Spanish for Health Professions Class Goes Beyond Vocabulary
Illustration from iStock
Susto has no direct translation in English. “Trauma” and “fright” are close, as is “distress,” but none neatly captures the history and belief systems underlying the condition commonly cited in Central and South America, and the Caribbean.
The American Psychiatric Association’s manual calls it “a cultural explanation of distress and misfortune in Latin America that refers to an illness attributed to a terrifying event that causes the soul to leave the body and leads to unhappiness and illness.”
That mouthful illustrates the linguistic and societal gaps Evelyn Canabal-Torres is hoping to bridge in her popular class, Spanish for Health Professions. The principal lecturer in the School of Languages, Literatures, and Cultures has taught the course for seven years, giving English-speaking students the vocabulary and cultural competency they need to treat Spanish speakers, and to understand the specific issues facing the varied populations within the Latina/o community.
“The Latina/o population is not monolithic—there are differences between first-generation Americans and recent immigrants,” said Canabal-Torres. “We developed this course not only for the vocabulary but also assessing what is special about this community, practicing cultural humility and addressing health disparities.”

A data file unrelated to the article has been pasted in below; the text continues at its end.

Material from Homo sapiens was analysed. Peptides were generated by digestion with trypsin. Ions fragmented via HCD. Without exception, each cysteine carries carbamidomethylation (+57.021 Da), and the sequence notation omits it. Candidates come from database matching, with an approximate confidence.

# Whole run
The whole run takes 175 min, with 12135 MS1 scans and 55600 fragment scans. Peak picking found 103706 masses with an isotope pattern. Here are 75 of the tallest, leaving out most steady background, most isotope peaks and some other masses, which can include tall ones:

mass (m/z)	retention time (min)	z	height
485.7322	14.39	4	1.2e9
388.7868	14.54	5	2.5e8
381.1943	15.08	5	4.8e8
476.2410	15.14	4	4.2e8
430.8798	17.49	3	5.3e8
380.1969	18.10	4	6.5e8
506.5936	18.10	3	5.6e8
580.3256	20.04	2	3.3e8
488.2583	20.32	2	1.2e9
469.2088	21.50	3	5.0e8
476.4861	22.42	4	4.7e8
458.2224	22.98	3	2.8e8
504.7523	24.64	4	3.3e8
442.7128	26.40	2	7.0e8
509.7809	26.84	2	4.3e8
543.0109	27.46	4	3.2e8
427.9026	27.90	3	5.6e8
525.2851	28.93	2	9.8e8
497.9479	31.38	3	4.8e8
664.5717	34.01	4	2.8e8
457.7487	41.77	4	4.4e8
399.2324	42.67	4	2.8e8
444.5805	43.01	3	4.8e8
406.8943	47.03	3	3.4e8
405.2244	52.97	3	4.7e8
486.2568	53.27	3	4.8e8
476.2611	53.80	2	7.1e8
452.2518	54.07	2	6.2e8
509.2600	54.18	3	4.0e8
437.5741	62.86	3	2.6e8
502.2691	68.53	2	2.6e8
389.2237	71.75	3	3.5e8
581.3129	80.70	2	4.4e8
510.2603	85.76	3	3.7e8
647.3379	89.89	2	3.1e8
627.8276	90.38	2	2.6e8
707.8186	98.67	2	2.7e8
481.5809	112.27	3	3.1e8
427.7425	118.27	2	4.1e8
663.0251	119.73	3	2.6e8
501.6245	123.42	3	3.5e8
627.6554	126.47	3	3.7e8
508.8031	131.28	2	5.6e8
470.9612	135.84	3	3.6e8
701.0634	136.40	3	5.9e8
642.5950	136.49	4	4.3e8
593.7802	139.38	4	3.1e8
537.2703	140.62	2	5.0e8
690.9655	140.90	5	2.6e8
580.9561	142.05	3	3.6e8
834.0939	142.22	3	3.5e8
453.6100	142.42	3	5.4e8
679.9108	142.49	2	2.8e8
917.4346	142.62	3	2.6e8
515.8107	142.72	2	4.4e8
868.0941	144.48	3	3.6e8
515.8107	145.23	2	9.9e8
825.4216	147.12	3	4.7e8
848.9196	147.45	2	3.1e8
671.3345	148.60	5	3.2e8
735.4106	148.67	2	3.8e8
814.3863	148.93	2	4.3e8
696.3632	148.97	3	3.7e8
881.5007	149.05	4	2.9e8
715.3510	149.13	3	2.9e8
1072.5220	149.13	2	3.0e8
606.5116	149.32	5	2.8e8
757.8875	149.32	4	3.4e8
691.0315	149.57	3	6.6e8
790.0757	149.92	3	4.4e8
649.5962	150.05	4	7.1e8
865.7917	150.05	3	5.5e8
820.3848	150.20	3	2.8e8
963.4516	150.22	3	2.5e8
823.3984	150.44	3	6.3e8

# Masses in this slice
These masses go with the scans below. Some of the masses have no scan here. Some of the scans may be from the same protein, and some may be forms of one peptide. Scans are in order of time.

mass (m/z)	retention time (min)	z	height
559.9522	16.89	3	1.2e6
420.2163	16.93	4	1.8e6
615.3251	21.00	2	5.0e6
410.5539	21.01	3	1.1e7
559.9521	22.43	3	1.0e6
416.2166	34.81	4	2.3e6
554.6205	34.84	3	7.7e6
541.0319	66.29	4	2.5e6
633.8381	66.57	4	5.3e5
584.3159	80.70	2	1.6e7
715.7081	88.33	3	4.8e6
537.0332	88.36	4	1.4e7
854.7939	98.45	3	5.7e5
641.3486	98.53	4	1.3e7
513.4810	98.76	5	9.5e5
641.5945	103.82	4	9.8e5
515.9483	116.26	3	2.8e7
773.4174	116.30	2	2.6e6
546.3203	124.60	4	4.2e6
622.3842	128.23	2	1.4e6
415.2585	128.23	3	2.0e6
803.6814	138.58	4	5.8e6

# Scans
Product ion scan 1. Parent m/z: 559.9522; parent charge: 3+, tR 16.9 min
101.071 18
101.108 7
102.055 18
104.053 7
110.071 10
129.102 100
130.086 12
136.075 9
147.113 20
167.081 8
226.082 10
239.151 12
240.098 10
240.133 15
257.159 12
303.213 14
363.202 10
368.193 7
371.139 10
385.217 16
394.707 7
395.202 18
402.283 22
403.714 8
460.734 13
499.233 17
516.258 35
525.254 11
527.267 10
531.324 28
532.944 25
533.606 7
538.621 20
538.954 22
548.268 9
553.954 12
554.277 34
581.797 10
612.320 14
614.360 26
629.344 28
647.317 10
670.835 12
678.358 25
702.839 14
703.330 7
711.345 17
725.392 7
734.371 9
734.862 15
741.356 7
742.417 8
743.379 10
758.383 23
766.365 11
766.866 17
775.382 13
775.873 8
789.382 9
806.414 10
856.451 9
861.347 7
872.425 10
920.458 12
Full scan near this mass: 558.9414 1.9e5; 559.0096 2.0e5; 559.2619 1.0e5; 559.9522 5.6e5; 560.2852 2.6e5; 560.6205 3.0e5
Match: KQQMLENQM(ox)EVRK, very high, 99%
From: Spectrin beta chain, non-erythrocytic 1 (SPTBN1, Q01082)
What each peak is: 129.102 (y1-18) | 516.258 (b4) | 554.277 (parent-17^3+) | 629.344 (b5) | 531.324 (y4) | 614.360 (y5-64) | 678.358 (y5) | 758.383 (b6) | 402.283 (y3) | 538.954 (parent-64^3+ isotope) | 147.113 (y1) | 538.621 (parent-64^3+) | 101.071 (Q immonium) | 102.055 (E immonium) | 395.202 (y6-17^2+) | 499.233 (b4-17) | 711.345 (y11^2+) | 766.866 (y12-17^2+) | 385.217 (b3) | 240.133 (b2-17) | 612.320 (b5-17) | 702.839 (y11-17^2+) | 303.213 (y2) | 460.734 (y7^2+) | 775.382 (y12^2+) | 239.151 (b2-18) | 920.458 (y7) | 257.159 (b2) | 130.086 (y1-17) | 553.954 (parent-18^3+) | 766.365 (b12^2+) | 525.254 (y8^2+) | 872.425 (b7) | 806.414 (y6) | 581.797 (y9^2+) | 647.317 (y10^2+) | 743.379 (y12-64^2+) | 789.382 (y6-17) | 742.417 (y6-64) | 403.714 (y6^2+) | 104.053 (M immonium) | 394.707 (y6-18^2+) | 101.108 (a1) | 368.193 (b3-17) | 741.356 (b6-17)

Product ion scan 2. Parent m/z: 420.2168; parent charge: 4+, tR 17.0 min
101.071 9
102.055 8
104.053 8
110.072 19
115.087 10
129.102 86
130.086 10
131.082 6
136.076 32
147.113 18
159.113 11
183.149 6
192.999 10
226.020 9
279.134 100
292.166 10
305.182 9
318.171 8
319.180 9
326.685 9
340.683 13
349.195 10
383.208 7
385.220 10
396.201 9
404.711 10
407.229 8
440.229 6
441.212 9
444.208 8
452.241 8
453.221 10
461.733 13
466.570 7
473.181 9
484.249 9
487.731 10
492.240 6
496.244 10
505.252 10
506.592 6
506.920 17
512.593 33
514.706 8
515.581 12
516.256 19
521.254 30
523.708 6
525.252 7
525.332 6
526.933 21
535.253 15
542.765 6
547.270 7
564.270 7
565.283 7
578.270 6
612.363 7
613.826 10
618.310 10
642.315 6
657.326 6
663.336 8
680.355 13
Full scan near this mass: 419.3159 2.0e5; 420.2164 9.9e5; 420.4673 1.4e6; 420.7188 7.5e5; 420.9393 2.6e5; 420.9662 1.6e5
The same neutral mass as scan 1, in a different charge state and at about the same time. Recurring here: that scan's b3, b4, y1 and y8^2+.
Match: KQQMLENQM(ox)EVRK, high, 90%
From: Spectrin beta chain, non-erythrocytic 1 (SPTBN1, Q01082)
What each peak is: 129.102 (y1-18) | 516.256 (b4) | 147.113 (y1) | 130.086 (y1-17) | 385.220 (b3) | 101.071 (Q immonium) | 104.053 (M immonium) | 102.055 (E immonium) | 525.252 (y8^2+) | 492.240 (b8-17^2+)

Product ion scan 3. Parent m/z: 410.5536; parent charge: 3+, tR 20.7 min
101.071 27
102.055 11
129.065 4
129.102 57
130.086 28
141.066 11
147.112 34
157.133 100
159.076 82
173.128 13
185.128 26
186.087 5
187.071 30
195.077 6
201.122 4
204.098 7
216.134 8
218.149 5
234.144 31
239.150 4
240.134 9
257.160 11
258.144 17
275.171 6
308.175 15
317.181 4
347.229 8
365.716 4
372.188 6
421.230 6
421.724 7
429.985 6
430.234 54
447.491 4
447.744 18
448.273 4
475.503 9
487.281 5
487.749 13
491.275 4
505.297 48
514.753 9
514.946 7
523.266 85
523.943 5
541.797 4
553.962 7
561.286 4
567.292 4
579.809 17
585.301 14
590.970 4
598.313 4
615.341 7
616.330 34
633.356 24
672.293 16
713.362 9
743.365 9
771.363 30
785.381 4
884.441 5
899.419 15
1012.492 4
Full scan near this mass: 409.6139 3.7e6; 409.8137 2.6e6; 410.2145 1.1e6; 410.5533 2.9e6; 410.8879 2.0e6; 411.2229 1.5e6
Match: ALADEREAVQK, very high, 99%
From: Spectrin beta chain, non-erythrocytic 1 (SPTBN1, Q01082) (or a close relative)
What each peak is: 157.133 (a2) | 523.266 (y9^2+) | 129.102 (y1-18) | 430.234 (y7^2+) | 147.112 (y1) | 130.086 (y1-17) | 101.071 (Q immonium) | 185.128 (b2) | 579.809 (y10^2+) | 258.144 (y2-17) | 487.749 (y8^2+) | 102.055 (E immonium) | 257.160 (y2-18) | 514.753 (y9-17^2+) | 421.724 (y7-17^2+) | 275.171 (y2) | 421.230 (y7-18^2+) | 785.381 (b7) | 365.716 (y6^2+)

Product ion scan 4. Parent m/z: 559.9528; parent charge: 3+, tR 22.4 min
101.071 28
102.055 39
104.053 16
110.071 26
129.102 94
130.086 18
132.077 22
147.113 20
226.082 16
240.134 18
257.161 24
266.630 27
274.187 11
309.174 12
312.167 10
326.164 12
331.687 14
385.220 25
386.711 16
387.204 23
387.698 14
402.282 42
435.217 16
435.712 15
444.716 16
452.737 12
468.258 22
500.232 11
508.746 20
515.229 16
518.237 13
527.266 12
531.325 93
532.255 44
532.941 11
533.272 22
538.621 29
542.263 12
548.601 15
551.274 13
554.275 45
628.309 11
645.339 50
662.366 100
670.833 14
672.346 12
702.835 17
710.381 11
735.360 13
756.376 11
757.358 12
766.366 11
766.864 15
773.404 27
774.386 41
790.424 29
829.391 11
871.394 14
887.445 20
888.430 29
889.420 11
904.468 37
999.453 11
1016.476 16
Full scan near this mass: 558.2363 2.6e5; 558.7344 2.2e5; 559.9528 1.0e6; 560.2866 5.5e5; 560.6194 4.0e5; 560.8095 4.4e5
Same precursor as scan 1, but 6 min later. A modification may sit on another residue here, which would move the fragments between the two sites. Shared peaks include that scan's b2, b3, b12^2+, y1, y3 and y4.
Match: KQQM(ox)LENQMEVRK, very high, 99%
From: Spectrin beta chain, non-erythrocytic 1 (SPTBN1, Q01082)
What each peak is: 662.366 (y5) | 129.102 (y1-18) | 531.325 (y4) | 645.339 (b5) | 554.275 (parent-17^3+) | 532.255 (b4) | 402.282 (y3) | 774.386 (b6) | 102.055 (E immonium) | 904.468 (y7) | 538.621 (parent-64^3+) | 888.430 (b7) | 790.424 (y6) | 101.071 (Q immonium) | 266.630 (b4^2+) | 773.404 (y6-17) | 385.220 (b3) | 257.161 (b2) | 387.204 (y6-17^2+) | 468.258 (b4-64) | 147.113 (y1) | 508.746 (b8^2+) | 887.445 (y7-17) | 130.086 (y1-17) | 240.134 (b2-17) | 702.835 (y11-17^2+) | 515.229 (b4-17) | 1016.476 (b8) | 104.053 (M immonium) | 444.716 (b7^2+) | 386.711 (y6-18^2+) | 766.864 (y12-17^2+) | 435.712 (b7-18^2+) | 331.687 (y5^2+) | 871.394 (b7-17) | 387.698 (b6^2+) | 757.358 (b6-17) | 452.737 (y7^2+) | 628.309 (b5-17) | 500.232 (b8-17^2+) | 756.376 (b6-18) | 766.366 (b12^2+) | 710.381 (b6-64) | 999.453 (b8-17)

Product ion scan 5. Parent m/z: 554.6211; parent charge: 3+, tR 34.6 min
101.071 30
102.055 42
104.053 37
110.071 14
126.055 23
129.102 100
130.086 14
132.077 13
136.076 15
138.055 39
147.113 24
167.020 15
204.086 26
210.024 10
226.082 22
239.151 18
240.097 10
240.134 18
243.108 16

Canabal-Torres brings her own experiences as a bilingual person navigating the health care system to the class. A three-time cancer patient, she’s seen how “someone who’s not fluent in English can have certain misunderstandings or be apprehensive about what is being told to them,” she said.
Further inspiration for the course came from the populations in and around College Park. Many residents in nearby Hyattsville, Langley Park, Riverdale Park and other towns are native Spanish speakers or recent immigrants who face numerous health disparities, including fear of seeking treatment on the part of undocumented patients.
A qualified medical interpreter, Canabal-Torres teaches students the vocabulary they’ll need in medical settings. They also create Spanish-language public health campaigns on issues like COVID-19 vaccinations, or participate in projects that require them to go to supermarkets in immigrant communities and see whether nutritious food is available.
Just as important, students learn about the cultural contexts of many Spanish speakers. In the family-oriented world of Latin American immigrants, multiple relatives may accompany an elder to a doctor’s appointment. People may use folk medicines to treat illnesses—and health care providers should know how prescription drugs might interact. On top of that, the brain-scrambling bureaucracy of health care and insurance in the United States can be in stark contrast to the systems immigrants are accustomed to in their native countries.
Kelly Biglin ’24, who’s majoring in public health science and minoring in Spanish, appreciates the practical nature of the class. “It could be very likely that someone I’m around (in a future workplace) is showing signs of stroke or heart attack, so knowing what questions to ask is very helpful,” she said. “I could see how I could actually use what I learned in the class in my daily life and my career.”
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